Making changes is exhausting. Trying to go from where you are now to where you want to be can feel a lot like Sisyphus moving the boulder up the mountain. Trying to make every change at once is the most desirable goal because it would be the quickest way to feel better. Humans do not like to be in pain and trying to get out of a painful situation is a biological imperative. However, when our lives are complex and the source of pain is typically not just one specific item, change gets more complicated.
If the goal of change or therapy is to make a total shift immediately, the process becomes defeating, painful, and often leads to abandoning the cause altogether. When working with people who are deep in depression, anxiety, PTSD, or addiction, desire to change can be high but motivation is often low. Trying to convince someone in this state to get behind that boulder and push would not only be ineffective, but cruel. As we've discussed before in The Marbles, the brain tends to think of things in all or nothing ways AND tends to skew toward an overly simplistic way of thinking of the self. Let me explain how this often plays out: "I have SO much change to make. I need to just stop doing what I'm doing. If I wasn't so weak, I'd already be better. I've made no progress. It's hopeless and so am I."
Can you imagine what that line of thought would do to someone who already has low motivation? It's paralyzing.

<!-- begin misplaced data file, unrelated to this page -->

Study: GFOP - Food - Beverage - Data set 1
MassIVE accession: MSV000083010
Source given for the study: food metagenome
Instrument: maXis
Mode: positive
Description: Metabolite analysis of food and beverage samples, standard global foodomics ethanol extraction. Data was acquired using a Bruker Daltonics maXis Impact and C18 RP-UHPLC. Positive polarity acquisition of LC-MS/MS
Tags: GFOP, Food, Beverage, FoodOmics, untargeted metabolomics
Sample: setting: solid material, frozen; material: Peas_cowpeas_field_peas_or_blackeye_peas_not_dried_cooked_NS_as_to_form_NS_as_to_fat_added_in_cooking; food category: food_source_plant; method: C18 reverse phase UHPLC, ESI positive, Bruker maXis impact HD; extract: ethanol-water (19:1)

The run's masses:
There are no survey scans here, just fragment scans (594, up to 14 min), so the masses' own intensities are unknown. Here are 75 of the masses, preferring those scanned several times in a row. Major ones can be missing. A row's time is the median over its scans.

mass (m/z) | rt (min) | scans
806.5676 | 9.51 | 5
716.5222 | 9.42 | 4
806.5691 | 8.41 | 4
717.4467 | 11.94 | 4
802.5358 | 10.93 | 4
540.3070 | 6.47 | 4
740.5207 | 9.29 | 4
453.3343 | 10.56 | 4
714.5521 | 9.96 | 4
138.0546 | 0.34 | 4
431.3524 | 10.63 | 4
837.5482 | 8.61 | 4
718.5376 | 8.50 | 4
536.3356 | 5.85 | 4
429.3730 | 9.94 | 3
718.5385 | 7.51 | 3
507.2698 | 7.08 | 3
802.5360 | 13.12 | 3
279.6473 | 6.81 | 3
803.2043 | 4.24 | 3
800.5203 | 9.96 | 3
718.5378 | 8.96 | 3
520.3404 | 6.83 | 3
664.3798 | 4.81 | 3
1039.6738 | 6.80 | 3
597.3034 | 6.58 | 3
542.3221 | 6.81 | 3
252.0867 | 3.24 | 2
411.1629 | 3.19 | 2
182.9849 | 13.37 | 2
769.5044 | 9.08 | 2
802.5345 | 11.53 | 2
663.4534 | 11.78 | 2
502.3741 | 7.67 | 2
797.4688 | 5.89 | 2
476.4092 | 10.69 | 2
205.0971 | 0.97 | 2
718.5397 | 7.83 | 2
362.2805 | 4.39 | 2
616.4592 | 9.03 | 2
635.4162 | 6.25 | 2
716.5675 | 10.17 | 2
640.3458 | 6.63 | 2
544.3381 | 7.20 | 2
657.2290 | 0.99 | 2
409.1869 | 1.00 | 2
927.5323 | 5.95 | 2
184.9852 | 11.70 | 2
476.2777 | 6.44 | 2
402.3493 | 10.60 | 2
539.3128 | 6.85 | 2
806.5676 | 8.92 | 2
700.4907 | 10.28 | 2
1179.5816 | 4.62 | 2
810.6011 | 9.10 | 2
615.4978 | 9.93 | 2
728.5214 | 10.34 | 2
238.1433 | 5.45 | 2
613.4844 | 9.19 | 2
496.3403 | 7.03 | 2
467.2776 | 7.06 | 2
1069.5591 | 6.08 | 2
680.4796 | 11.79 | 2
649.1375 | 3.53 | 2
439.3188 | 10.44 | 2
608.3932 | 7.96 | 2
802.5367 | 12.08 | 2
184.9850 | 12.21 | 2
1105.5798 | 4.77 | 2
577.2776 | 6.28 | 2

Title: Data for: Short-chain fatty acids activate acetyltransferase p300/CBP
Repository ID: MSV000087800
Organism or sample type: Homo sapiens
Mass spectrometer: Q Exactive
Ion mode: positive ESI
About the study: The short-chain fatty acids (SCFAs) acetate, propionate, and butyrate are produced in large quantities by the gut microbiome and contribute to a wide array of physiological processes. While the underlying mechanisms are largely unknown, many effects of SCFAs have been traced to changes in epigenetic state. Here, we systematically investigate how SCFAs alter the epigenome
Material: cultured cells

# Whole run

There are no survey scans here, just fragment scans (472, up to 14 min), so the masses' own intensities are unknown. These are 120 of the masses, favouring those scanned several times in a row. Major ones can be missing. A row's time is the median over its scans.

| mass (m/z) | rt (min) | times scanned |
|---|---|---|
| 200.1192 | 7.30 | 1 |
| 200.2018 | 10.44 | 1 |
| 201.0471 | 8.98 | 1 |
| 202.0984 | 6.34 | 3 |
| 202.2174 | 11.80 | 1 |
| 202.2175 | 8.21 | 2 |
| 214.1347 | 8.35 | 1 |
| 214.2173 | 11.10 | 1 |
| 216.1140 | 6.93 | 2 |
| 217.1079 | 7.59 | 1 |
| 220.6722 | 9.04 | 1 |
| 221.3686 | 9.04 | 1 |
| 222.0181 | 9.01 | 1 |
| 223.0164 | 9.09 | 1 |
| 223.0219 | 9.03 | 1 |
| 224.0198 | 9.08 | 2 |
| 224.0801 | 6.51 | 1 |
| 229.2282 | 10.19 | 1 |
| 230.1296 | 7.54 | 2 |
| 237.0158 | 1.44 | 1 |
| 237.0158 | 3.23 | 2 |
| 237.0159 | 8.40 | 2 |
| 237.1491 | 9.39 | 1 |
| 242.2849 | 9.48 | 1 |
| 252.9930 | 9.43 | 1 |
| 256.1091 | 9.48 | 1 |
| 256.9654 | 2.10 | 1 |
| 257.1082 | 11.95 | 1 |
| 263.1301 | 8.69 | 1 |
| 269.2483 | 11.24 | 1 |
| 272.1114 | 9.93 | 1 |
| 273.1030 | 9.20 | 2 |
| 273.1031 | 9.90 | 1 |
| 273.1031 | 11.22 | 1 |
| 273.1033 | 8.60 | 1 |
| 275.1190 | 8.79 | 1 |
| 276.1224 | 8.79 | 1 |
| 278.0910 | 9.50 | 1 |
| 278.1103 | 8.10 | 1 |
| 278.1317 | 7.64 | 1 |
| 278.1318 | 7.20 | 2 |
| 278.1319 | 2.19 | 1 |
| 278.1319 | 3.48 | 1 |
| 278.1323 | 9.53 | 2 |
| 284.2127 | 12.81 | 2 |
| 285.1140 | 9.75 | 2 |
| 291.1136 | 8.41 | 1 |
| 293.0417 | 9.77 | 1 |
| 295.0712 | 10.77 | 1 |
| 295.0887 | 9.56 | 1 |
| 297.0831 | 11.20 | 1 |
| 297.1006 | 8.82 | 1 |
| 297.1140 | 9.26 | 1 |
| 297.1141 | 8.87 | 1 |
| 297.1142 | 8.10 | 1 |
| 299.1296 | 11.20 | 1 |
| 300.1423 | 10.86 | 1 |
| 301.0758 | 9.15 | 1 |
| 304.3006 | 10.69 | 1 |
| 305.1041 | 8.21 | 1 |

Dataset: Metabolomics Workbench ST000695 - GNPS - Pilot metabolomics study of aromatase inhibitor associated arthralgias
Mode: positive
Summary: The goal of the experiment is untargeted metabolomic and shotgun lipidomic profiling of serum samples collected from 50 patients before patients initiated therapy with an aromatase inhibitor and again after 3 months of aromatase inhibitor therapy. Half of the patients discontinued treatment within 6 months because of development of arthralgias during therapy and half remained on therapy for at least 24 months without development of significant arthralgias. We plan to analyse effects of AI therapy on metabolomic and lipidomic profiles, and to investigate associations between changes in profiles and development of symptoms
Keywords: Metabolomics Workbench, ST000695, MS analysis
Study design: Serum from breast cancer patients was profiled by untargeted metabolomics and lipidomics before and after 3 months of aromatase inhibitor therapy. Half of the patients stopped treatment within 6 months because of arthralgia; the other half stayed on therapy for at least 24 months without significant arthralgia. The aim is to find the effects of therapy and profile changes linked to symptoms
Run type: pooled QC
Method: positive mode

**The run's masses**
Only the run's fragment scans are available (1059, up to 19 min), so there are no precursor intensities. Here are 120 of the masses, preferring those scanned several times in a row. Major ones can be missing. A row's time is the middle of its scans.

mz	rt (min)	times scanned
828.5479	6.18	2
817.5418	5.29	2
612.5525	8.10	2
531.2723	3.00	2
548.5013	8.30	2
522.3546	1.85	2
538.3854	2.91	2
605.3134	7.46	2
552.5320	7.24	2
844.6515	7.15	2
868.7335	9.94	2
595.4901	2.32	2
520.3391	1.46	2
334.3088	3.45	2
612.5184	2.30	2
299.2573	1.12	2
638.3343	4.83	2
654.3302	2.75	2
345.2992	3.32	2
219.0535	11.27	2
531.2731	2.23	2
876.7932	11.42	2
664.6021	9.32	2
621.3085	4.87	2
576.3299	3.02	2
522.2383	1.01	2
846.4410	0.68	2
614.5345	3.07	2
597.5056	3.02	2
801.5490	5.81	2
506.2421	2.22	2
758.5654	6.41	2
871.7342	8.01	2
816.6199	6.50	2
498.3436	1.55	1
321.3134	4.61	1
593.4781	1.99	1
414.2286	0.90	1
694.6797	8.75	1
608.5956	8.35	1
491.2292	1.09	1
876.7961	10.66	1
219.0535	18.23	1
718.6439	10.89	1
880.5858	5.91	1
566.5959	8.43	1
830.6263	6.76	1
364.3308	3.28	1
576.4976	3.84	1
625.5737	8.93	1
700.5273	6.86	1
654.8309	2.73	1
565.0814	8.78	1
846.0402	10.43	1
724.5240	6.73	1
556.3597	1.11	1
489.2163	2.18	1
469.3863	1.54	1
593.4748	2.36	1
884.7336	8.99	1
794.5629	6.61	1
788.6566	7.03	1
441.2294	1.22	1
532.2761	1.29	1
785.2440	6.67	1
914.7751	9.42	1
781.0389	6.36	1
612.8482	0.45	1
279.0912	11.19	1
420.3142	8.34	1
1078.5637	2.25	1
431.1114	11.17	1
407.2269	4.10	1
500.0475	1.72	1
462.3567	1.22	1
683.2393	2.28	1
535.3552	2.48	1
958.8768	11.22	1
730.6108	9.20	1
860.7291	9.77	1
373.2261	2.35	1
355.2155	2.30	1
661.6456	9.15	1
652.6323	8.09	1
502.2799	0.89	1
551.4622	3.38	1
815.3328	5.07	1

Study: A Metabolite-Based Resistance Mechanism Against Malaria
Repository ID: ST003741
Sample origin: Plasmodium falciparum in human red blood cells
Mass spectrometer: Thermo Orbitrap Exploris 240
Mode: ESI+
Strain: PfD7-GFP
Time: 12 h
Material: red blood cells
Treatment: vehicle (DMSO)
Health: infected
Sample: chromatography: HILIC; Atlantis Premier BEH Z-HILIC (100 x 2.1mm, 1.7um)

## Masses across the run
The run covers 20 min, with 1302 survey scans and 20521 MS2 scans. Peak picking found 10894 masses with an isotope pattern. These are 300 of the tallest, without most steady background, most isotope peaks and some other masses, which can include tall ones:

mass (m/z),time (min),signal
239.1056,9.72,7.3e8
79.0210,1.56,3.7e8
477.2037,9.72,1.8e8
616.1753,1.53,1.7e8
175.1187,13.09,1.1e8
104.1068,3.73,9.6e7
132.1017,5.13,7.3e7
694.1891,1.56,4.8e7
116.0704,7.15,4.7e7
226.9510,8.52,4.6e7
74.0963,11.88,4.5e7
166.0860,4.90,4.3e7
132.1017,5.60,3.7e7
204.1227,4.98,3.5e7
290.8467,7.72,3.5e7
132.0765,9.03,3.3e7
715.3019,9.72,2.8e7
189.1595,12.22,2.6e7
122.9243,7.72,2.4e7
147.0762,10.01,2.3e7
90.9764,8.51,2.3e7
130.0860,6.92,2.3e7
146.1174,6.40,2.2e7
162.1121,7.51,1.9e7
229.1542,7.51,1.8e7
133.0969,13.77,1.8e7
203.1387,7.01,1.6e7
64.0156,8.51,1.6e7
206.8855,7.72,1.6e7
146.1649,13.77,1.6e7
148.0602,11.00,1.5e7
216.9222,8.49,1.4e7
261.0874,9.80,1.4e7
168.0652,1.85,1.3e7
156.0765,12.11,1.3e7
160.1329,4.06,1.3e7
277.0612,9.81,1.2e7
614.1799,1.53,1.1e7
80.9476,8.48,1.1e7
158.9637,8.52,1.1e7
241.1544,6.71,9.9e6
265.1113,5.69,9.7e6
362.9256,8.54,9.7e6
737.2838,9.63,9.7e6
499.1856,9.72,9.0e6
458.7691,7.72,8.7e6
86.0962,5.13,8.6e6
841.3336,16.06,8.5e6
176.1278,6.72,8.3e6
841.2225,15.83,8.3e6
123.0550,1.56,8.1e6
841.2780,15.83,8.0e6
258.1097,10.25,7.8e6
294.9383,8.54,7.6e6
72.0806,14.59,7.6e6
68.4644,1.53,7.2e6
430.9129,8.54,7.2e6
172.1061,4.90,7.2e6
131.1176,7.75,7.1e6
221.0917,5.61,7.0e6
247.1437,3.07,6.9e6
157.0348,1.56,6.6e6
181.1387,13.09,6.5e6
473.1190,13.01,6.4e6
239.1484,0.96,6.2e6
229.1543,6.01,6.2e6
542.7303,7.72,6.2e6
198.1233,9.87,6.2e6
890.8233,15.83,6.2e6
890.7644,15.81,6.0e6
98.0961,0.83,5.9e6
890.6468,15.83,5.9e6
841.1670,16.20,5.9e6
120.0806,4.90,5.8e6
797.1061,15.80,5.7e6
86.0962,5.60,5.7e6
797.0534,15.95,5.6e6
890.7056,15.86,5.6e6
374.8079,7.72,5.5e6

One of the more unfortunate experiences of people who are in a state of mental health crisis or otherwise intense emotional pain, is that they are also unable to clearly see themselves clearly. For those in a decompensated state, it is common for hygiene, basic nutrition, sleep, and day-to-day tasks to become nearly impossible. When I talk to folks about the first steps of change including a focus on eating, sleeping, and basic hygiene, I am met with mixed results. Typically, there is annoyance, confusion, embarrassment, or overwhelm. I absolutely understand that when someone is worried about their job, their marriage, their finances, their family, or all of the above, that me talking about the importance of showering regularly can feel like a slap in the face. At this point, it is helpful to make a contrast between Sisyphus moving the boulder to Sisyphus moving a mountain of pebbles.
Don't get me wrong, the task of moving a mountain of rocks is still daunting but it's much different than the task of moving one massive boulder. This helps make the importance of the small tasks much more significant. When someone is in the early stages of changing and improving their situation, I am always proud of them reporting regular showering, consistent meals, small amounts of exercise, and/or reaching out to others. It is typically very difficult for folks to accept praise for these tasks or feel that they matter. "So what if I showered, I am still (fill in the blank)." BUT each and every one of these actions is a pebble. It does matter that they happen. Remember, being desirous of change but having low motivation can send someone into a hopeless place. This hopelessness can lead to feeling like it doesn't matter what we do and this can lead to making other destructive choices out of anger, fear, hopelessness. Sometimes the best we can do in a given day is to just not make our situation worse. This is the importance of the pebbles.